After publishing detailed CDC guidelines for states that were purportedly shelved in favor of the much-more-vague White House guidelines - the White House defended the decision, saying it was part of delegating more authority and flexibility to the states - the AP reported Friday that most states aren't following the federal guidelines anyway.
The detailed, 17-page CDC report was purportedly shelved, with the government scientists who leaked it complaining that they were told it would "never see the light of day", to reinforce the notion that the responsibility for reopening the economy lies squarely with the states (just like the media wanted, remember?) And although states and public health experts have reportedly blamed the administration for federal guidance that has been "anything put clear," some of the states have said they're doing just fine without the federal government's input.
Thanks to the vagaries of the Trump Administration's 'guidance', the AP found that Georgia is technically in compliance with at least some of the requirements - including the requirement that states report a downward trajectory over 2 weeks (though the guidelines don't specify if this means 14 days of uninterrupted day-over-day declines, or whether states should rely on rolling averages. Still, it's doubtful all the data would justify Georgia's accelerated schedule of reopening, said to be the fastest in the country.
But even so, for all their flexibility, the AP found there are 17 states which clearly do not meet the standards, including the downward trajectory, to reopen, as the number of cases and deaths reported daily continues to climb.
The AP determined that 17 states did not meet a key benchmark set by the White House for loosening up - a 14-day downward trajectory in new cases or positive test rates. And yet many of those have begun to reopen or are about to do so, including Alabama, Kentucky, Maine, Mississippi, Missouri, Nebraska, Ohio, Oklahoma, Tennessee and Utah.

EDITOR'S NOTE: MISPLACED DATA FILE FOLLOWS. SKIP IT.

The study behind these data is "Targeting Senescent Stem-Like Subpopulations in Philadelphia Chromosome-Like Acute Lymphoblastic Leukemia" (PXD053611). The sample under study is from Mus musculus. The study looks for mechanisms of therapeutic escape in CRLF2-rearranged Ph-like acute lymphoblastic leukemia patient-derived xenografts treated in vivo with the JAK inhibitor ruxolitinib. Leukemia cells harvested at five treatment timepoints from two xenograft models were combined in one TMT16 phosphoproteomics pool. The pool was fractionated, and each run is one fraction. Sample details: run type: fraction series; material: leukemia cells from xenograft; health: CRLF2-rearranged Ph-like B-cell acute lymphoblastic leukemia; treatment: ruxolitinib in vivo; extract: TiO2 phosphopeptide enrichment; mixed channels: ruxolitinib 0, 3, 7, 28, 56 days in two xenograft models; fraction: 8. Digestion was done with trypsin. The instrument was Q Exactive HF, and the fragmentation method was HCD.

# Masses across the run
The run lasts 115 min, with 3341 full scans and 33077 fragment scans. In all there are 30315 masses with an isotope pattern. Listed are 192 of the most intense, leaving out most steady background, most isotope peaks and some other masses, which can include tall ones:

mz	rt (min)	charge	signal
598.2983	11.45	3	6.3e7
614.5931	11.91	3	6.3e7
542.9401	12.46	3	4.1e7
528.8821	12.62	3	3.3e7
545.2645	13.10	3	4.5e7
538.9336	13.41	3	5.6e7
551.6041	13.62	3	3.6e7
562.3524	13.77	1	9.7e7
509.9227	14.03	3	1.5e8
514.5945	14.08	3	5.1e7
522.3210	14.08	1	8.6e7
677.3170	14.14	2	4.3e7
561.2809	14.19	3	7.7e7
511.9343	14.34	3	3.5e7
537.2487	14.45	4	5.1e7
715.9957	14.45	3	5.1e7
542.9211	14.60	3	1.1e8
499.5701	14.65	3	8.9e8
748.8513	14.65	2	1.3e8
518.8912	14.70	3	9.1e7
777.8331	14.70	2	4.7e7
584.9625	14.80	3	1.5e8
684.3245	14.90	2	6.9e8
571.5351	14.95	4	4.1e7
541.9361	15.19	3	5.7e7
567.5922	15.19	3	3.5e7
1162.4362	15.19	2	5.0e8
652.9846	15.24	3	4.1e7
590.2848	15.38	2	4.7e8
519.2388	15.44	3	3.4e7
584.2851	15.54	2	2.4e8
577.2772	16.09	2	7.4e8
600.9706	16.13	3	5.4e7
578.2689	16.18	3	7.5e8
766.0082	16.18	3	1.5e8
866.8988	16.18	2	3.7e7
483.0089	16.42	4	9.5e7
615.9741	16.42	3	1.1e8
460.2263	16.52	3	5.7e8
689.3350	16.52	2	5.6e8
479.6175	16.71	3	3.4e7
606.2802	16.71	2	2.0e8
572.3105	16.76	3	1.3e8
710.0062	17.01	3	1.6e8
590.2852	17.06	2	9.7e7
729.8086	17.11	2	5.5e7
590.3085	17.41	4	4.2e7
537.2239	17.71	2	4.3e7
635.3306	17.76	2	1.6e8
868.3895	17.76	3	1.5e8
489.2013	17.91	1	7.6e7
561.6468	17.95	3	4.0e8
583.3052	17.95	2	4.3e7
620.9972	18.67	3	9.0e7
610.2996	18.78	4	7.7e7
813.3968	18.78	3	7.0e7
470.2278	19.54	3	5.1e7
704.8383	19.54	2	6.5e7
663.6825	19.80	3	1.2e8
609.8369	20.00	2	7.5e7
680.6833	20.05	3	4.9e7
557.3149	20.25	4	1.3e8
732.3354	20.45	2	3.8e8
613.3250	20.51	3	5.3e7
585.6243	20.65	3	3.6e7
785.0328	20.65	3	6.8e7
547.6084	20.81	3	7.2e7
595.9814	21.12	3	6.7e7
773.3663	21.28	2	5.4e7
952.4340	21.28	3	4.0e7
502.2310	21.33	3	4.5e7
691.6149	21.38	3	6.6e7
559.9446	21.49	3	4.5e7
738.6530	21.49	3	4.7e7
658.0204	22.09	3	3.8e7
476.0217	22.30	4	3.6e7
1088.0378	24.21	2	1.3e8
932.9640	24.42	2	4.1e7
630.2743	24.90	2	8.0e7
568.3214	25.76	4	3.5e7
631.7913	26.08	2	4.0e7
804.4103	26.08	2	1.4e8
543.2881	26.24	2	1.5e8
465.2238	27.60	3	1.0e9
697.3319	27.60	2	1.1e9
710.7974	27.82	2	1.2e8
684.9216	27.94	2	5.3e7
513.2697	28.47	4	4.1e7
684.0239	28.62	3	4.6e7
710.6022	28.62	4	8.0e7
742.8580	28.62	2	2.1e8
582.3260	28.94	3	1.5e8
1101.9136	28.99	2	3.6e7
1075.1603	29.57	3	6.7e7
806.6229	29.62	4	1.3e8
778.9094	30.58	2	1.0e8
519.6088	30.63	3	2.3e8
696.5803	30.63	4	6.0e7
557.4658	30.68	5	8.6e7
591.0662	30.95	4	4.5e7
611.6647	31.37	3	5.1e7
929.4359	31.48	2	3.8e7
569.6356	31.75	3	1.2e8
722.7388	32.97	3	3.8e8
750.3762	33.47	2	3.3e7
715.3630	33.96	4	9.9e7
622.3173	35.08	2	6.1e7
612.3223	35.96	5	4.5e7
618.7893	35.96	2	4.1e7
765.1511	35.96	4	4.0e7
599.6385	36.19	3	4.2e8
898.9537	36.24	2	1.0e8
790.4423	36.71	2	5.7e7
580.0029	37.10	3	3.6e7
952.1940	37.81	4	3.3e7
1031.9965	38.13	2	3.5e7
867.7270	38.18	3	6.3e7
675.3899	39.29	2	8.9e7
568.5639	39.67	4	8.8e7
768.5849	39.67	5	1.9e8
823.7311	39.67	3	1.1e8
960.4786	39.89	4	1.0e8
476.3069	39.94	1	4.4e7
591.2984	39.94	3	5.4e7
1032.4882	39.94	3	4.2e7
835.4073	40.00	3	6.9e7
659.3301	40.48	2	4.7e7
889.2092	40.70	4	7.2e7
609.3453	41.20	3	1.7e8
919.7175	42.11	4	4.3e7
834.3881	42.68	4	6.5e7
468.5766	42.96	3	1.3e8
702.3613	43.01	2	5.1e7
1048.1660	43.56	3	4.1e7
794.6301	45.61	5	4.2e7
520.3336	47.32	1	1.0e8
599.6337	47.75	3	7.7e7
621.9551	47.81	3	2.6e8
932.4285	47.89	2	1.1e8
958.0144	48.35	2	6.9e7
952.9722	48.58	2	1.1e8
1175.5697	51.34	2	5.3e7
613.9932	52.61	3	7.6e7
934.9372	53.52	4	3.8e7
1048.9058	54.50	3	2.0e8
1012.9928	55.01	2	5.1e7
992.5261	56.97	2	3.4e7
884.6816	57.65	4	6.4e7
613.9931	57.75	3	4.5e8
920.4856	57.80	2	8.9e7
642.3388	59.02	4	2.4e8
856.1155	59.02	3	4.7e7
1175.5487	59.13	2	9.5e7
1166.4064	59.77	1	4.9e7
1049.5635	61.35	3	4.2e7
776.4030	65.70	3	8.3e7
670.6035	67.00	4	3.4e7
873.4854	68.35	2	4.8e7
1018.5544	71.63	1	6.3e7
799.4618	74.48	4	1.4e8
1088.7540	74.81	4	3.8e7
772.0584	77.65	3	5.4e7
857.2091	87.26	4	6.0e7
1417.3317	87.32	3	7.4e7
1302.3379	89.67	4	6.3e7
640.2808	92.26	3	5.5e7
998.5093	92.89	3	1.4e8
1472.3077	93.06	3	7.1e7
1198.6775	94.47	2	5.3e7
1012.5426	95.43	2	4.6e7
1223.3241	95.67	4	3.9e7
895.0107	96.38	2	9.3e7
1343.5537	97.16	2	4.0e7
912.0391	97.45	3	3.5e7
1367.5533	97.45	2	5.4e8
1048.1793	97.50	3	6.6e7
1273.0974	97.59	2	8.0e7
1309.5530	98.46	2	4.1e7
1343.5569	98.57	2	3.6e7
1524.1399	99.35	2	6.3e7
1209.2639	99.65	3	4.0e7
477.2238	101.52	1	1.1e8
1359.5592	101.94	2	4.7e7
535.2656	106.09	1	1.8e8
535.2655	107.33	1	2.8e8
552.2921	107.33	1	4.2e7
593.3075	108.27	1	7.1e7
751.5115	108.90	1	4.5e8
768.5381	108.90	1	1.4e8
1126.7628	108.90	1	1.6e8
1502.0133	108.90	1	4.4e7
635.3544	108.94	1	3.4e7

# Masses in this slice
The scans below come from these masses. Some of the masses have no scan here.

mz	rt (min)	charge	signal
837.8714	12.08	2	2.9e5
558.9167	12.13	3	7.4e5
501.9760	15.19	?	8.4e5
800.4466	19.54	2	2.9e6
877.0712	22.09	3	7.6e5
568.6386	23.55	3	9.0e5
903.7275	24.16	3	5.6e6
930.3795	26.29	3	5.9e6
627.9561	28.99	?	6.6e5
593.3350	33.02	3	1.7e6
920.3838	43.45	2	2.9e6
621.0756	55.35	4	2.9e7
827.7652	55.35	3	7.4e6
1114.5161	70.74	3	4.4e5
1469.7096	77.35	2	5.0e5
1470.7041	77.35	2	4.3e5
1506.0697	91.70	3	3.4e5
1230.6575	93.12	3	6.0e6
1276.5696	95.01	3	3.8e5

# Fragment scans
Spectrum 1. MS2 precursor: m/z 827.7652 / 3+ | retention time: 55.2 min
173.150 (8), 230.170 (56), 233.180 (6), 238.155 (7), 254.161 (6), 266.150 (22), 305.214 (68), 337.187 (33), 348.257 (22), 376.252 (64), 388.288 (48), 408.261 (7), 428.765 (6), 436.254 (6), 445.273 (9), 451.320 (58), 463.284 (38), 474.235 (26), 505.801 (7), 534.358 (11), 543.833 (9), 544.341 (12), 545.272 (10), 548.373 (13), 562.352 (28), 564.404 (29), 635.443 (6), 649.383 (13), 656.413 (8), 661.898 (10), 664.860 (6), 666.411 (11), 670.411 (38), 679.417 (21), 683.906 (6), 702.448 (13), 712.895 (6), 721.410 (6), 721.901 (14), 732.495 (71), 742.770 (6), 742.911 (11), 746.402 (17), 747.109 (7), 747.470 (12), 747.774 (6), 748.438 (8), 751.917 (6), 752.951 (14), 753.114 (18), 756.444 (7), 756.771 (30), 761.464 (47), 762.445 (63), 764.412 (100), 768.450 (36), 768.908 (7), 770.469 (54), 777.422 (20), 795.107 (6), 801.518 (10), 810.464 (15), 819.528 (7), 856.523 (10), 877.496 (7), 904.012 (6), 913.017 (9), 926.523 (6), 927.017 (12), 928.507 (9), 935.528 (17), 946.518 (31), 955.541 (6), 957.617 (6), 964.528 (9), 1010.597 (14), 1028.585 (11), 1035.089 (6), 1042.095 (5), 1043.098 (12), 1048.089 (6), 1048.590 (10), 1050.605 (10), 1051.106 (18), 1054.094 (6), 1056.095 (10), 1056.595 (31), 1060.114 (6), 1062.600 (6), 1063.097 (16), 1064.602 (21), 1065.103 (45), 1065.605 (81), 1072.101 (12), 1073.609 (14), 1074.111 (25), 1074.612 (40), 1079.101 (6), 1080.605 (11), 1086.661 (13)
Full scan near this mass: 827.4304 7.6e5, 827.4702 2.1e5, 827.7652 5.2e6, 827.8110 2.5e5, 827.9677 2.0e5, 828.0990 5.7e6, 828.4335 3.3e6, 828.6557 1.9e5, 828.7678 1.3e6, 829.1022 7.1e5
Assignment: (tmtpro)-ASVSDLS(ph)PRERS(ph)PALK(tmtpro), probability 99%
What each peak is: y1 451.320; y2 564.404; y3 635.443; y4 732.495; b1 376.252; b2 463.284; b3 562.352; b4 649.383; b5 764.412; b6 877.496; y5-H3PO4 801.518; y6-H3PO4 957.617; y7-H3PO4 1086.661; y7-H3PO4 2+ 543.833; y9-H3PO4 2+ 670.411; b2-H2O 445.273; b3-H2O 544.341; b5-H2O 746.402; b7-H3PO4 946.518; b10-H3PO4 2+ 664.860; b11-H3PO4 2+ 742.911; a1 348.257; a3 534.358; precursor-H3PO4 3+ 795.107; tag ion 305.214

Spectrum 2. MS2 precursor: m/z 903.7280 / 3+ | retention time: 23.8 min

Because of the broad way in which the nonbinding guidelines are written, other states, including Georgia, have technically managed to meet the criteria and reopen despite not seeing a steady decline in cases and deaths.
Asked Thursday about states reopening without meeting the benchmarks, President Donald Trump said: “The governors have great power as to that, given by us. We want them to do that. We rely on them. We trust them. And hopefully they are making the right decisions.”
Other states which have decidedly not met the standard of 2 weeks of declines, but have met other requirements laid out in the federal guidelines, include Illinois, Maryland, Minnesota, New Mexico, Virginia and Wisconsin. Oregon is one such state, and despite being deep-blue, its governor has decided to press ahead with a reopening plan that will see more retail stores and daycares reopen on May 15.
Even California, which has met some of the guidelines but not others, is beginning to reopen already, even as its governor once claimed the state would stay shuttered until every unnecessary death could be prevented, a statement that energized the reopening push within his state by small business owners and others.
Still, some governors have simply opted to prepare their own guidelines and opted to disregarded the federal rules.
As the governor of Nebraska - one of the 17 states that the AP says doesn't meet the criteria - put it, just because the virus is killing people, doesn't mean we need to shut down the entire economy to try and stop even one unnecessary death from occurring. That would be like banning cars and airplanes because they occasionally crash.
In Nebraska new cases and positivity rates increased in recent weeks, but Gov. Pete Ricketts, a Republican, eased rules to allow salons, tattoo parlors and restaurants to reopen with restrictions in most counties. Churches also were allowed to resume in-person services, weddings and funerals last Monday, with some restrictions.
Ricketts said Wednesday that the number of new cases is naturally going to increase as testing ramps up, and suggested a statewide lockdown was too drastic.
"We could ban just about all deaths on the interstate by reducing the speed to 5 mph, but we don’t do that," he said.
For its part, Utah has created its own color-coded reopening plan from scratch.
Utah is following its own color-coded reopening system.
"We had that plan long before there was a federal plan,” said retired Utah National Guard Maj. Gen. Jeff Burton, who heads the state’s response. "It’s a solid plan that lays out the road to recovery."
"Of the 33 states that have had a 14-day downward trajectory of either cases or positive test rates, 25 are partially opened or moving to reopen within days, the AP analysis finds.
Is it wrong to oppose lockdowns, or suggest that there might be a better, more sustainable strategy that doesn't have so many negative ancillary repercussions? Absolutely not. Many scientists around the world have continued to debate the best way forward, and with so much about this virus remaining uncertain, a measured debate should be encouraged, not stifled.